## Instructor

**Boris Glavic**: http://cs.iit.edu/~glavic**Email**: bglavic@iit.edu**Phone**: 312.567.5205**Office**: Stuart Building, room 226C**Office Hours**: Wednesdays, 12:00-1:00pm**Course Webpage**: http://cs.iit.edu/~cs520**DBGroup Webpage**: http://cs.iit.edu/~dbgroup**Google Group**: https://groups.google.com/d/forum/cs520-2015-spring-group

## TAs

**Eduardo Berrocal****Email**: eberroca@hawk.iit.edu**Phone**: 312 567 7518**Office**: Stuart Building, room SB 012**Office Hours**: Mondays and Wednesdays, 1:00pm

**Xi Zhang****Email**: xzhang22@hawk.iit.edu**Phone**:**Office**: Stuart Building, room SB 115**Office Hours**: Mondays and Wednesdays, 2:00pm - 4:00pm

## Syllabus

syllabus.pdf## Course Overview

**3:15pm - 4:30pm, Mondays + Wednesdays, SB 104**

This course introduces the basic concepts of **data integration**, **data warehousing**, and **provenance**. We will learn how to resolve structural heterogeneity through schema matching and mapping. The course introduces techniques for querying several heterogeneous datasources at once (**data integration**) and translating data between databases with different data representations (**data exchange**). Furthermore, we will cover the data-warehouse paradigm including the **Extract-Transform-Load (ETL)** process, the **data cube** model and its relational representations (such as snowflake and star schema), and efficient processing of analytical queries. This will be contrasted with **Big Data analytics** approaches that (besides other differences) significantly reduce the upfront cost of analytics. When feeding data through complex processing pipelines such as data exchange transformations or ETL workflows, it is easy to loose track of the **origin of data**. In the last part of the course we therefore cover techniques for representing and keeping track of the origin and creation process of data - aka its **provenance**.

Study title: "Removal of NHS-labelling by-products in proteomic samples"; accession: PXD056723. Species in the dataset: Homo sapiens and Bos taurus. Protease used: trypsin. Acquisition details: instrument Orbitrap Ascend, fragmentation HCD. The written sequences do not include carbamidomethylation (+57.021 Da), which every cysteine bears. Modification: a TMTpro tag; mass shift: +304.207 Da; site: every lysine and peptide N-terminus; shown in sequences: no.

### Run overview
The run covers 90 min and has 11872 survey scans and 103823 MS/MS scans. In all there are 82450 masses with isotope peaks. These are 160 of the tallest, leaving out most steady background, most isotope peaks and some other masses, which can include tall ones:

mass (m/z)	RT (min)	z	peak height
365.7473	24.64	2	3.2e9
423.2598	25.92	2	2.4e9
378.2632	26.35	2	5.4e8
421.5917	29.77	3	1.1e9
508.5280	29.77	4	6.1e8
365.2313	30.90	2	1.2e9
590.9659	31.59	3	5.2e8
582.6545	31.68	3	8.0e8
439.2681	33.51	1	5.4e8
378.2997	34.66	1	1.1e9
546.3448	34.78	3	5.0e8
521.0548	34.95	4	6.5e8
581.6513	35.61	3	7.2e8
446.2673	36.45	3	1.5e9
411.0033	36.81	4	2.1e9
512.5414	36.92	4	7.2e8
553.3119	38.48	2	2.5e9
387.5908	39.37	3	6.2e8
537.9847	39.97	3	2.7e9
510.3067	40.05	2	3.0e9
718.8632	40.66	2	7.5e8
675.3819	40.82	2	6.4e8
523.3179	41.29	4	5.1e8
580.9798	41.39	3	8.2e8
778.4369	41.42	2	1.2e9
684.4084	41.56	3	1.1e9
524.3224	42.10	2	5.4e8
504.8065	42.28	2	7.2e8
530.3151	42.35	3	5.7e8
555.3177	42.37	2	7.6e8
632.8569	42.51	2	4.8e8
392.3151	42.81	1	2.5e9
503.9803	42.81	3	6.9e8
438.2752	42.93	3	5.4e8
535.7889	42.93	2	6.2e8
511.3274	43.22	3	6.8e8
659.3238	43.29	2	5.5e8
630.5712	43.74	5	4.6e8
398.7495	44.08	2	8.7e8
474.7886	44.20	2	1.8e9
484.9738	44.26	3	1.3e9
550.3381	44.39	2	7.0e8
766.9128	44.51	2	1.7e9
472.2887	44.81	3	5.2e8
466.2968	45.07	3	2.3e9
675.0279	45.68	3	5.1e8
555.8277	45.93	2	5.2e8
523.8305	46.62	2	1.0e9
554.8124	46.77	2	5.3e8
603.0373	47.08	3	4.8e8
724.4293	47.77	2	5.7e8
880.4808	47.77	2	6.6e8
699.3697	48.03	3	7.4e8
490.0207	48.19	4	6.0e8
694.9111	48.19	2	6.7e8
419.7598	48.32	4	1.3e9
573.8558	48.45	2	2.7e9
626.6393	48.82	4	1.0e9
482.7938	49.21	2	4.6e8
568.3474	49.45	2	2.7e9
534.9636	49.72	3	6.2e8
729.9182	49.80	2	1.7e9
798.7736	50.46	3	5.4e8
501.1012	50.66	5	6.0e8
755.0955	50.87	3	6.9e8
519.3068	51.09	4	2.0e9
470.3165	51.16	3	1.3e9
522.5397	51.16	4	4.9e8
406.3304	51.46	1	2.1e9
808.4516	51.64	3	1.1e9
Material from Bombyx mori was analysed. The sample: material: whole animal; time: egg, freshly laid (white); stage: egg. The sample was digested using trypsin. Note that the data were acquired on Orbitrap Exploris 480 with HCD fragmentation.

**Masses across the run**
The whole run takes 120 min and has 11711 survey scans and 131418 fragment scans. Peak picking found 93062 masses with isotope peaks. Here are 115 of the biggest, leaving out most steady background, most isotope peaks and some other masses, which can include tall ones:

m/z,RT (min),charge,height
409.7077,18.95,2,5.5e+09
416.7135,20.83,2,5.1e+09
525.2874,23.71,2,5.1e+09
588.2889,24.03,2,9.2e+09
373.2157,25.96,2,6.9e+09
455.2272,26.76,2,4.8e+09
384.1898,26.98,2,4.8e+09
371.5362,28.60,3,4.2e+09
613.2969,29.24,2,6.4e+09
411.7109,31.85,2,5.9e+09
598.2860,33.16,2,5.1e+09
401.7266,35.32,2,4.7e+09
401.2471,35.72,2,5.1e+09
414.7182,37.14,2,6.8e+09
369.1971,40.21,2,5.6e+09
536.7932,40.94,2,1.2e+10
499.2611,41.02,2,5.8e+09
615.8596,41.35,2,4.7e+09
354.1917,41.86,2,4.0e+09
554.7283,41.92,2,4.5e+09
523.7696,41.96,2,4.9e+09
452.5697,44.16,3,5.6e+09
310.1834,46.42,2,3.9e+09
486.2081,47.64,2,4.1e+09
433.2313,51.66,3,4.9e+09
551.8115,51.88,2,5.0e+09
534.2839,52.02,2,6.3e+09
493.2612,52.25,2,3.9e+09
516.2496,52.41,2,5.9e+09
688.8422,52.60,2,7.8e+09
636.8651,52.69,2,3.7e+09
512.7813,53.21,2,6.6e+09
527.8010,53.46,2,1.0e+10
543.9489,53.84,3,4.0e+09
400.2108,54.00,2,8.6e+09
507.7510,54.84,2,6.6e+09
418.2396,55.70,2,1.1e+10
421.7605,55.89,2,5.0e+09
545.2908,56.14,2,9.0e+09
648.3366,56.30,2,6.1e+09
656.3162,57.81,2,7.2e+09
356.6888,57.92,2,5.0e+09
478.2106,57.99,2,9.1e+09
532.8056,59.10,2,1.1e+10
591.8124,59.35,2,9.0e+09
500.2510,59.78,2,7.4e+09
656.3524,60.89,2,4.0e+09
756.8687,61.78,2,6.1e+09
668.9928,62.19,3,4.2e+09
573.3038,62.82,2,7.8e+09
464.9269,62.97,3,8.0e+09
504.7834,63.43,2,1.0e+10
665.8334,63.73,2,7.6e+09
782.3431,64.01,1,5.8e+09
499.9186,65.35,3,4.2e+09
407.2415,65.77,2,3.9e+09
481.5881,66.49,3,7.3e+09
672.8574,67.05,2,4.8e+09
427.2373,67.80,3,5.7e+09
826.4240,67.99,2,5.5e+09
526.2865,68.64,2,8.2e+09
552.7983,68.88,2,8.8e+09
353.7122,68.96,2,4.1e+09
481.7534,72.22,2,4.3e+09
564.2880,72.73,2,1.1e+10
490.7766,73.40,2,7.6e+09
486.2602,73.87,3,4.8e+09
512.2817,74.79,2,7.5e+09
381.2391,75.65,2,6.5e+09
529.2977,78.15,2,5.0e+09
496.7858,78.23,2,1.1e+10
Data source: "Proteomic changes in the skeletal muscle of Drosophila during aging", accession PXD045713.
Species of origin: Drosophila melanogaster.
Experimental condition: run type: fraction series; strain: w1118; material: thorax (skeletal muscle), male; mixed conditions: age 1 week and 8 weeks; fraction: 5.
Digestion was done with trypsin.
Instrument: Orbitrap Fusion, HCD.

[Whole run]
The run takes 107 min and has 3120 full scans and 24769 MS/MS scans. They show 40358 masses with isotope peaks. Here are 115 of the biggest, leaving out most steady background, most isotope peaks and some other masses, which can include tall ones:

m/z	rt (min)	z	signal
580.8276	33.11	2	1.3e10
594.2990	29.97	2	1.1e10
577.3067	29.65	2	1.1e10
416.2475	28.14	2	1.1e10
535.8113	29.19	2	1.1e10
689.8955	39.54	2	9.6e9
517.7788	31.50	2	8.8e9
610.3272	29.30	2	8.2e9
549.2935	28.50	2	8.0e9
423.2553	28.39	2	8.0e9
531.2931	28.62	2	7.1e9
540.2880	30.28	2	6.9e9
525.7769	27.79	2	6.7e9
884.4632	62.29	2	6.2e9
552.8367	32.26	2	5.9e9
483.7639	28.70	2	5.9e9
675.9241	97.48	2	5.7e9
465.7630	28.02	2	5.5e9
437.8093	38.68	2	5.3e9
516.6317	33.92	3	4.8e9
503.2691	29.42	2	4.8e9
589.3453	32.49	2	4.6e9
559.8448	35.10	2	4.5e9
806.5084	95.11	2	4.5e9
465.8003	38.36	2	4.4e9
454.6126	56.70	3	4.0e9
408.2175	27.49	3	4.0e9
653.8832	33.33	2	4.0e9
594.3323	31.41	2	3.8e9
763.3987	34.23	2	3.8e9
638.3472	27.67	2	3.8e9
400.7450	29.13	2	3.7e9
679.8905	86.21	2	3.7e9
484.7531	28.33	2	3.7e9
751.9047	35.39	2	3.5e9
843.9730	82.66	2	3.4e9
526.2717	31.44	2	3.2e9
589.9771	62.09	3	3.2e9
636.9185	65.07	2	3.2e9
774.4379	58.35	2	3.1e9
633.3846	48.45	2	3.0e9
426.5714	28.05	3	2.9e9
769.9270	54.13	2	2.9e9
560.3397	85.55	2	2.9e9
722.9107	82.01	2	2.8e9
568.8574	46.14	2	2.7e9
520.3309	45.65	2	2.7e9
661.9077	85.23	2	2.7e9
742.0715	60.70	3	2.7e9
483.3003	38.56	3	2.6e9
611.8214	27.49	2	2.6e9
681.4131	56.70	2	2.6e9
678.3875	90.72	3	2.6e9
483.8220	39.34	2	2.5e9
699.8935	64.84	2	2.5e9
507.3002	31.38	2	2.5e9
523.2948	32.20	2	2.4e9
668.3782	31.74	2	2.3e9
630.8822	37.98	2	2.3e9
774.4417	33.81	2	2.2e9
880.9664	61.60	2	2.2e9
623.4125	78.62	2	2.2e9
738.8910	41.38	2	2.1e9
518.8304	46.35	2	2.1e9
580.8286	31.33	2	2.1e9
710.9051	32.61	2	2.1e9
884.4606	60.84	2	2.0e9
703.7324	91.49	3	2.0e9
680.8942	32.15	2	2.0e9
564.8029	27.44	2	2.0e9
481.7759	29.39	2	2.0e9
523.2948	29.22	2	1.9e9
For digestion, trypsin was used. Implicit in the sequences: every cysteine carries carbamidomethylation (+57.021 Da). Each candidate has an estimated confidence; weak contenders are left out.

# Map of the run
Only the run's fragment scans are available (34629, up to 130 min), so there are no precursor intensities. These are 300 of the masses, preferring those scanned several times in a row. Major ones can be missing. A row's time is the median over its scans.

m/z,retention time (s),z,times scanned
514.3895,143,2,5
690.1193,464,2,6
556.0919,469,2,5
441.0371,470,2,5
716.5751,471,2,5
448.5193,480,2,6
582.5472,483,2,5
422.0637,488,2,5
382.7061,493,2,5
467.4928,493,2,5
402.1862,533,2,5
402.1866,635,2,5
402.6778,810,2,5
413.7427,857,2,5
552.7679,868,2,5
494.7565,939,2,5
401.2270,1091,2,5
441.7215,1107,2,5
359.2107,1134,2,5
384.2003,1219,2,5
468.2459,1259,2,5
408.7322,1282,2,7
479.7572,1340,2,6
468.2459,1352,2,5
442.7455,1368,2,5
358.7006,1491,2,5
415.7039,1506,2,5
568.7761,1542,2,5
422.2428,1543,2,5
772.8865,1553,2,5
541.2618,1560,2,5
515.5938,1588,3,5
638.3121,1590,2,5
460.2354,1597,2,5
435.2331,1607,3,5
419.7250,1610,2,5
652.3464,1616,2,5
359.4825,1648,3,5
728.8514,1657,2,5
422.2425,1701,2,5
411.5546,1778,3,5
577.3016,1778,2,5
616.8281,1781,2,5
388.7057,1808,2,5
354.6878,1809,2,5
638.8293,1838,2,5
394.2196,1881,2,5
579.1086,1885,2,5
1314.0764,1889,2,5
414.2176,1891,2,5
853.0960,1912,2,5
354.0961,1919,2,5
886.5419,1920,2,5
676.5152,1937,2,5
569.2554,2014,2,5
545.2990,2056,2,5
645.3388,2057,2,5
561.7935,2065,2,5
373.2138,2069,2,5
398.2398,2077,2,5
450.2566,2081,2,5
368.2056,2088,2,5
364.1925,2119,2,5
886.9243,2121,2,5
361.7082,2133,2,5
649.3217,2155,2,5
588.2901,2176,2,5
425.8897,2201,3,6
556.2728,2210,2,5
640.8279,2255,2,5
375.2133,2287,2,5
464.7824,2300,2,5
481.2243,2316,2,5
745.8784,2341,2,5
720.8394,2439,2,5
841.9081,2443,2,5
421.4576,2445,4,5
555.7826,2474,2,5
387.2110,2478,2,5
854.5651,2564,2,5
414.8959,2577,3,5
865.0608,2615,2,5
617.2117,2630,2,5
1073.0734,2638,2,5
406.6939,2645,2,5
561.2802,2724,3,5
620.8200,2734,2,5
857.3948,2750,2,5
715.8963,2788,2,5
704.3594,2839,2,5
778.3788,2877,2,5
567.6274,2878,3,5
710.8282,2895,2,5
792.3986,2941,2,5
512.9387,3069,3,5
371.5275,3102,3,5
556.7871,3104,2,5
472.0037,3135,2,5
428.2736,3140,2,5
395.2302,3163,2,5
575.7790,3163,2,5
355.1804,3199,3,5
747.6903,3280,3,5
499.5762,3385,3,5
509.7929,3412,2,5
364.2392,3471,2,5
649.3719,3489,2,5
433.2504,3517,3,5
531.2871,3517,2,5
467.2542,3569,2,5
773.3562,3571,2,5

The course is emphasizing practical skills through a series of homework assignments that help students develop a strong background in data integration systems and techniques. At the same time, it also addresses the underlying formalisms. For example, we will discuss the logic based languages used for schema mapping and the dimensional data model as well as their practical application (e.g., developing an ETL workflow with rapid miner and creating a mapping between two example schemata). The literature reviews will familiarize students with data integration and provenance research.

## Workload

## Prerequisites

**Courses:**CS 425 or CS 525

## Reading Material

- The following text book is required reading material for the course.
- Doan, Halevy, and Ives.
**Principles of Data Integration**, 1st Edition, Morgan Kaufmann, 2012 - Having an introductory database book at hand will be helpful. Here are some suggestions
- Elmasri and Navathe ,
**Fundamentals of Database Systems**, 6th Edition , Addison-Wesley , 2003 - Ramakrishnan and Gehrke ,
**Database Management Systems**, 3nd Edition , McGraw-Hill , 2002 - Silberschatz, Korth, and Sudarshan ,
**Database System Concepts**, 6th Edition , McGraw Hill , 2010 - Garcia-Molina, Ullman, and Widom,
**Database Systems: The Complete Book**, 2nd Edition, Prentice Hall, 2008 - The slides for the course will be made available on the course schedule page

## Grading Policies

- Literature Review: 40%
- Final Exam: 60%

## Detailed Course Topics

- Introduction
- Heterogeneity of data
- Uncertainty and incompleteness
- Autonomous and distributed data sources
- Structured vs. unstructured data
- Preprocessing and Cleaning
- Entity resolution
- Data fusion
- Cleaning
- Data Integration
- Mediated schemata and query rewrite
- Schema matching
- Schema mappings
- Data Exchange
- Data exchange transformations
- Universal solutions
- Data Warehousing
- Extract-transform-load (ETL)
- Data cubes
- Star- and snowflake schemas
- Efficient analytics (OLAP) and relationship to transactional relational systems (OLTP)
- Big Data Analytics
- Big Data analytics platforms and programming models
- Differences between Big Data analytics and traditional warehousing approaches
- Big Data integration
- Data Provenance
- Why- and Where-provenance
- Provenance polynomials
- Provenance in data integration
- Provenance for missing answers

## Course Objectives

After attending the course students should be able to:

- Understand the problems that arise with querying heterogeneous and autonomous data sources
- Understand the differences and similarities between the data integration/exchange, data warehouse, and Big Data analytics approaches
- Be able to build parts of a small data integration pipeline by "glueing" existing systems with new code
- Have learned formal languages for expressing schema mappings
- Understand the difference between virtual and materialized integration (data integration vs. data exchange)
- Understand the concept of data provenance and know how to compute provenance